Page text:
WASHINGTON — The United States and Canada reached a last minute deal to salvage the North American Free Trade Agreement on Sunday, overcoming deep divisions to keep the 25-year-old trilateral pact intact.
The deal came after a weekend of frantic talks to try and preserve a trade agreement that has stitched together the economies of Mexico, Canada, and the United States but that was on the verge of collapsing. After more than a year of tense talks and strained relations between President Trump and Canadian Prime Minister Justin Trudeau, negotiators from both sides came to a resolution just before a midnight deadline set by the White House.
The 11th-hour agreement was punctuated by a frenetic Sunday, with Canada’s leaders teleconferencing throughout the day with top US officials in Washington. Trudeau convened a 10 p.m. Cabinet meeting in Ottawa to brief officials on the deal, as Jared Kushner, one of Trump’s closest advisers, and Robert E. Lighthizer, the president’s top trade negotiator, hashed out the final details. Mexico’s undersecretary of foreign trade, Juan Carlos Baker, was expected to present the texts of the agreement to the Mexican senate just before midnight.
In a joint statement, Lighthizer and Canada’s foreign affairs minister, Chrystia Freeland, said the deal “will give our workers, farmers, ranchers, and businesses a high-standard trade agreement that will result in freer markets, fairer trade, and robust economic growth in our region.”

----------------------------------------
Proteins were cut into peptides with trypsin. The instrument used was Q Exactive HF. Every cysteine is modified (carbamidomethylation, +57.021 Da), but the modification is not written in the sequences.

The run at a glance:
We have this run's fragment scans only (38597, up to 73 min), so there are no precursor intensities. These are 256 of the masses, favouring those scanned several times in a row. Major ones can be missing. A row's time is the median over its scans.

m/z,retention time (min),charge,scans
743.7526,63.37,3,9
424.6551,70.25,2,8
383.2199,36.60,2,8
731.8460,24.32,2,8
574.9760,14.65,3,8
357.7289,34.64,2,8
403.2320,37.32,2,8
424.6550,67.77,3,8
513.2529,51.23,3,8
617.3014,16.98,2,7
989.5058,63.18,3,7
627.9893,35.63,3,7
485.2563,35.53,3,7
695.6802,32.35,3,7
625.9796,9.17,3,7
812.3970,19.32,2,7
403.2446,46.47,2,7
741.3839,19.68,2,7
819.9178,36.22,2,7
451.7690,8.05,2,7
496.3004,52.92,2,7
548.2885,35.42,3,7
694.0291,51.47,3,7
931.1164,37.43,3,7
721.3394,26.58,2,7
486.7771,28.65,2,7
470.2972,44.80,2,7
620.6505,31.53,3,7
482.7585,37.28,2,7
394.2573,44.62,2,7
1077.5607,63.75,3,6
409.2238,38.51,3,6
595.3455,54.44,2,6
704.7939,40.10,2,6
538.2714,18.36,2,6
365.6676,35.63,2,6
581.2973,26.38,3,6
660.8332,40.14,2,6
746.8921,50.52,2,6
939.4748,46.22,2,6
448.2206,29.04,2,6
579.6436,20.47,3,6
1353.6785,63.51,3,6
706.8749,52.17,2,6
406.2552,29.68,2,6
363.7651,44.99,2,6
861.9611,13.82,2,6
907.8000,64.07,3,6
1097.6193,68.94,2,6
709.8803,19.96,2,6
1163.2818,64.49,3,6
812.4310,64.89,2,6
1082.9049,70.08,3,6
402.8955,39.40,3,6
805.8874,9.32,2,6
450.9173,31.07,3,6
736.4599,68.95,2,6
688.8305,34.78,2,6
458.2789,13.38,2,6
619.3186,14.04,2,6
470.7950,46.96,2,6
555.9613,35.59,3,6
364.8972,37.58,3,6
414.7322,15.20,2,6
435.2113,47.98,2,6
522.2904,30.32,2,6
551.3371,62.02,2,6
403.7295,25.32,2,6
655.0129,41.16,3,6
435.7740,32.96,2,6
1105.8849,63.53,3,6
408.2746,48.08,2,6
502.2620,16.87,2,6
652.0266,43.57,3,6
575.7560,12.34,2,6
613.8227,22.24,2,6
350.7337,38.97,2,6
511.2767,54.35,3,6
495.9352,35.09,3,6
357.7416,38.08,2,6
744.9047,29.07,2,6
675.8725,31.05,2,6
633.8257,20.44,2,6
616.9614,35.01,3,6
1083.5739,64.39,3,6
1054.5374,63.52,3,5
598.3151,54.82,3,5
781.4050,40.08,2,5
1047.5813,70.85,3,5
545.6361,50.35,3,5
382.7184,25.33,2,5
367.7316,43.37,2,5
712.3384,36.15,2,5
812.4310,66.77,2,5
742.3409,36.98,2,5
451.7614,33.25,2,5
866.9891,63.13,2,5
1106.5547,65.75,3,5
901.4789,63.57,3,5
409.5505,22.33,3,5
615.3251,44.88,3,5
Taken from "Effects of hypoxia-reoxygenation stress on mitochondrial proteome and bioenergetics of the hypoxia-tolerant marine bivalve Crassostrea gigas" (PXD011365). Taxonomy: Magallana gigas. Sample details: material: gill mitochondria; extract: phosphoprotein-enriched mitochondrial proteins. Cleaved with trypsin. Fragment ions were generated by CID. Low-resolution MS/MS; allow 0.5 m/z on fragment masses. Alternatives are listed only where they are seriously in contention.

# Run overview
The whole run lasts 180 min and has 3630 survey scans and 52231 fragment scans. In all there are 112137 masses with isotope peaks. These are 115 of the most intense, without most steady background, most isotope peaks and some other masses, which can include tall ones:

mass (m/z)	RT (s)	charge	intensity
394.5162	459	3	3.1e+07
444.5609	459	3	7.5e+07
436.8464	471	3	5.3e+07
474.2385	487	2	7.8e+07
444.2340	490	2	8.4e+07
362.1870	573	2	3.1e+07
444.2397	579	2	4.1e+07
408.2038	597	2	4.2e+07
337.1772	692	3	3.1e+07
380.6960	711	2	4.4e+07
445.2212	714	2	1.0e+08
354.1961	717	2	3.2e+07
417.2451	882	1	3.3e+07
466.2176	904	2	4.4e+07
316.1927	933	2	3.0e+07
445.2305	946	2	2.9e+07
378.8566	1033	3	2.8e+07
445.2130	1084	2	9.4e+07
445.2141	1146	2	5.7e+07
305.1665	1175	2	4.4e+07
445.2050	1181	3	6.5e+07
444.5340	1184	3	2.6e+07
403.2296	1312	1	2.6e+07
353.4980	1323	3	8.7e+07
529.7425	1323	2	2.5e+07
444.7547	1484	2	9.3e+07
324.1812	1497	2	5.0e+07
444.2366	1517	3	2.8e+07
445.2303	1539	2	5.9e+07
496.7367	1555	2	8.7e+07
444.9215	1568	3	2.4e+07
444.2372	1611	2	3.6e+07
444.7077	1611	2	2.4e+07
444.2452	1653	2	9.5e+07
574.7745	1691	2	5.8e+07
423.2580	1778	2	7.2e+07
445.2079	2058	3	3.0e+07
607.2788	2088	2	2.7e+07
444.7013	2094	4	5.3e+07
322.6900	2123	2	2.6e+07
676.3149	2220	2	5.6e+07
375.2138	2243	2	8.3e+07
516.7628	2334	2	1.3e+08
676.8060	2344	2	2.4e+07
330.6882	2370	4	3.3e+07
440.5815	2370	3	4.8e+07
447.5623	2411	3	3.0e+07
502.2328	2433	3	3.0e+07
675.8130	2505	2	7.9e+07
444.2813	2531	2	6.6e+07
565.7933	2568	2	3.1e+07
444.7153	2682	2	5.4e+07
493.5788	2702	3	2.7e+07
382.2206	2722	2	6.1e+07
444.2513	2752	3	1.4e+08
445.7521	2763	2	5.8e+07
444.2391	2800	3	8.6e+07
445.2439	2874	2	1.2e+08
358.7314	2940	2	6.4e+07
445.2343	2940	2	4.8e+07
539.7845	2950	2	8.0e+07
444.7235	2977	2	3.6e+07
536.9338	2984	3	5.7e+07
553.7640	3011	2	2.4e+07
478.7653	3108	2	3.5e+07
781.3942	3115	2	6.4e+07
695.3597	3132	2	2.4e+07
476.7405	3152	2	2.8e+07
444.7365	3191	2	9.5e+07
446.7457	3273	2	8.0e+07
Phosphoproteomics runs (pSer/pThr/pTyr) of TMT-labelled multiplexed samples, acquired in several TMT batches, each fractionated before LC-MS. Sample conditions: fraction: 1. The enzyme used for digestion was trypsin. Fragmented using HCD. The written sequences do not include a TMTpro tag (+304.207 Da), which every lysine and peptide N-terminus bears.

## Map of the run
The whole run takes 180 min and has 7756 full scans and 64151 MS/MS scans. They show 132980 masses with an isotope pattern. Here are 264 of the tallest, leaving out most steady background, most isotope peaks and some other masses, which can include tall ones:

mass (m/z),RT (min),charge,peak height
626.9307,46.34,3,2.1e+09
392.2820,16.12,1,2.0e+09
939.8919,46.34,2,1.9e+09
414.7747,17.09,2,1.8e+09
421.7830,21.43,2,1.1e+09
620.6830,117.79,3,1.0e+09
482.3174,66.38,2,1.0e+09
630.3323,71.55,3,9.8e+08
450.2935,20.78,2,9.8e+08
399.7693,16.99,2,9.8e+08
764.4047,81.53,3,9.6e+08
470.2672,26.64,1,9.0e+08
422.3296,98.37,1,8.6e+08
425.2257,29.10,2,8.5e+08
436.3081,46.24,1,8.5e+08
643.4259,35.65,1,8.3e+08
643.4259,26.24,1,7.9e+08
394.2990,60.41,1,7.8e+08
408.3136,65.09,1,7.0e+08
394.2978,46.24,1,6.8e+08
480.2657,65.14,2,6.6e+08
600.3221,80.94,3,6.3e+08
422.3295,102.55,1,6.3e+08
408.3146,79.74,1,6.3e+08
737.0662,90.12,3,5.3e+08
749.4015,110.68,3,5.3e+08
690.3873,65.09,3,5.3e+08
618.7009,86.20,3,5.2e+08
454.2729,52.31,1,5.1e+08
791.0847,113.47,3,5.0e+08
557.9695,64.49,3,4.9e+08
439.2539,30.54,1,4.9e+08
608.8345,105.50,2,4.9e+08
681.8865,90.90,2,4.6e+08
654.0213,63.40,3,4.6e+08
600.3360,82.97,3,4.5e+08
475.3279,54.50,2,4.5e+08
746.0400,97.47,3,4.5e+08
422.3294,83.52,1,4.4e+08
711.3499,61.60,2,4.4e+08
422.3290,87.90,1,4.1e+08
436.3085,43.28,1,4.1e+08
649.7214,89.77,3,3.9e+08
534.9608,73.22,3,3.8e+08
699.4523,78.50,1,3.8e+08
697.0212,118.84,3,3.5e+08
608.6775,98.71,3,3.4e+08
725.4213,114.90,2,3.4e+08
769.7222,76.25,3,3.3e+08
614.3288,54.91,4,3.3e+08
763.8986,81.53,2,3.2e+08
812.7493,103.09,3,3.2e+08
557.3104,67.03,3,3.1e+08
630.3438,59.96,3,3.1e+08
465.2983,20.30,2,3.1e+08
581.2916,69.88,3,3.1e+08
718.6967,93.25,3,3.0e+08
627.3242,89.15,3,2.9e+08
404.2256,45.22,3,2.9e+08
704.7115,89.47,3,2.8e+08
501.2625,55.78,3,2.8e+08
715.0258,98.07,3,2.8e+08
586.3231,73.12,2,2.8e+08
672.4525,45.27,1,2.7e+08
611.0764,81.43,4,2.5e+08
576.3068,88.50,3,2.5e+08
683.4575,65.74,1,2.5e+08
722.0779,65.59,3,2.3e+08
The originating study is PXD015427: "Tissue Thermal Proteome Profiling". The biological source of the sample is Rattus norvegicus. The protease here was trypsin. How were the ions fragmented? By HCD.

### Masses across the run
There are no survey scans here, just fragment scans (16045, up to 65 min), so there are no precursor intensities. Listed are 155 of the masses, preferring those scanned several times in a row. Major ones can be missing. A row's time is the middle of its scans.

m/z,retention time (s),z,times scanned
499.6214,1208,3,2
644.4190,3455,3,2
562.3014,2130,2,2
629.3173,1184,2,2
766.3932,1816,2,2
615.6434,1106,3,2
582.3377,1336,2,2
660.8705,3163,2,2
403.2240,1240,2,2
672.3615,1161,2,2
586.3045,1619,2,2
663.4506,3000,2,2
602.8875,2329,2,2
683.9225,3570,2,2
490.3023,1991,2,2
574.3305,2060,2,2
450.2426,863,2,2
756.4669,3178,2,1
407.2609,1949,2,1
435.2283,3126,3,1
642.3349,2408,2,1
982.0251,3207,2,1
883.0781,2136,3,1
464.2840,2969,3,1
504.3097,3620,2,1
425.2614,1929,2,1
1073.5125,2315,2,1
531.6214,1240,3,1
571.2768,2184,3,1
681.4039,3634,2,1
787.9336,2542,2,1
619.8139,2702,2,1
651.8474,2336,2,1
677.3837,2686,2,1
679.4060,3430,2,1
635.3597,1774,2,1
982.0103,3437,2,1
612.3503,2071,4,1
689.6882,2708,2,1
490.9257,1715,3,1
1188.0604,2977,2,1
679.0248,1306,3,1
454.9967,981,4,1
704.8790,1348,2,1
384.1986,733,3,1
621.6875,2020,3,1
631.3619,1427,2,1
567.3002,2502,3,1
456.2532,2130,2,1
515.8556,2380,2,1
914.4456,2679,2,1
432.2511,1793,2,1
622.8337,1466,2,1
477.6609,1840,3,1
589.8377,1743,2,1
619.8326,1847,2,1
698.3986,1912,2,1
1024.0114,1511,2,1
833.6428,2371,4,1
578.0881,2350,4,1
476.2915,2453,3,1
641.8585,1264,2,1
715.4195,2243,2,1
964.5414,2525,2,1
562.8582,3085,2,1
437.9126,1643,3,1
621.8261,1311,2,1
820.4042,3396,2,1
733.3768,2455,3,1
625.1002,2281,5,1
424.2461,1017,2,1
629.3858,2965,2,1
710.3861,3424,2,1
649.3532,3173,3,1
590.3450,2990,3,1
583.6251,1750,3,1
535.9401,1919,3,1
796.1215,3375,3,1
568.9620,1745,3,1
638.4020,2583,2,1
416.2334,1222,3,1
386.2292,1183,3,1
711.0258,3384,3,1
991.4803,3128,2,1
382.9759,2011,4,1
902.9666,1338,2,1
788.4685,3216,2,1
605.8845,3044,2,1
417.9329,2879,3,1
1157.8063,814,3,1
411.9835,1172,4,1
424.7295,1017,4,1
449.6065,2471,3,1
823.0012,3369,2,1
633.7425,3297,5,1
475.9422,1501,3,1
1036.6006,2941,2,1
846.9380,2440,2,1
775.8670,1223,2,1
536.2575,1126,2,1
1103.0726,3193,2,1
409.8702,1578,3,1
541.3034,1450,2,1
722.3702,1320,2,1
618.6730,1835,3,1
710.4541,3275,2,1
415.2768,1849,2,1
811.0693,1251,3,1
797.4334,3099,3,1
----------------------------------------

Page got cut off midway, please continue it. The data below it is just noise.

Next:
The trilateral deal will no longer be called Nafta, they said, but will be named the “United States-Mexico-Canada Agreement.”
The deal represents a win for Trump, who has derided Nafta for years and threatened to pull the United States from the pact if it was not rewritten in America’s favor. Overhauling trade deals has been one of Trump’s top priorities as president and he has used tariffs and other threats to try to force trading partners to rewrite agreements in America’s favor.
As part of the deal, Canada will ease protections on its dairy market and provide access that is greater than what the United States would have gained through the Trans-Pacific Partnership, a trade treaty that Trump withdrew from last year.
The United States also relented on its demands to eliminate an independent tariff dispute settlement system that Canada had said was a red line in negotiations. Keeping that was a major concession for the United States and a change for what was agreed with Mexico.
The countries also reached an understanding that would protect Canada from the automobile tariffs that Trump has routinely threatened, though it is not clear how far those protections would extend. A senior administration official said that if those tariffs are imposed on global imports, Canada and Mexico would receive “accommodations” for their existing car production.
But in a sign of how fraught trade relations remain, Canada did not win assurances that Trump would lift the steel and aluminum tariffs he imposed this year. Administration officials said that no changes had been made and that those levies are being addressed on a different track.
The agreement builds upon the deal that was reached with Mexico in August. That made updates to provisions surrounding the digital economy, agriculture and labor unions. Most importantly, it made alterations to rules governing automobile manufacturing, in an effort to bring more car production back to the United States from Mexico.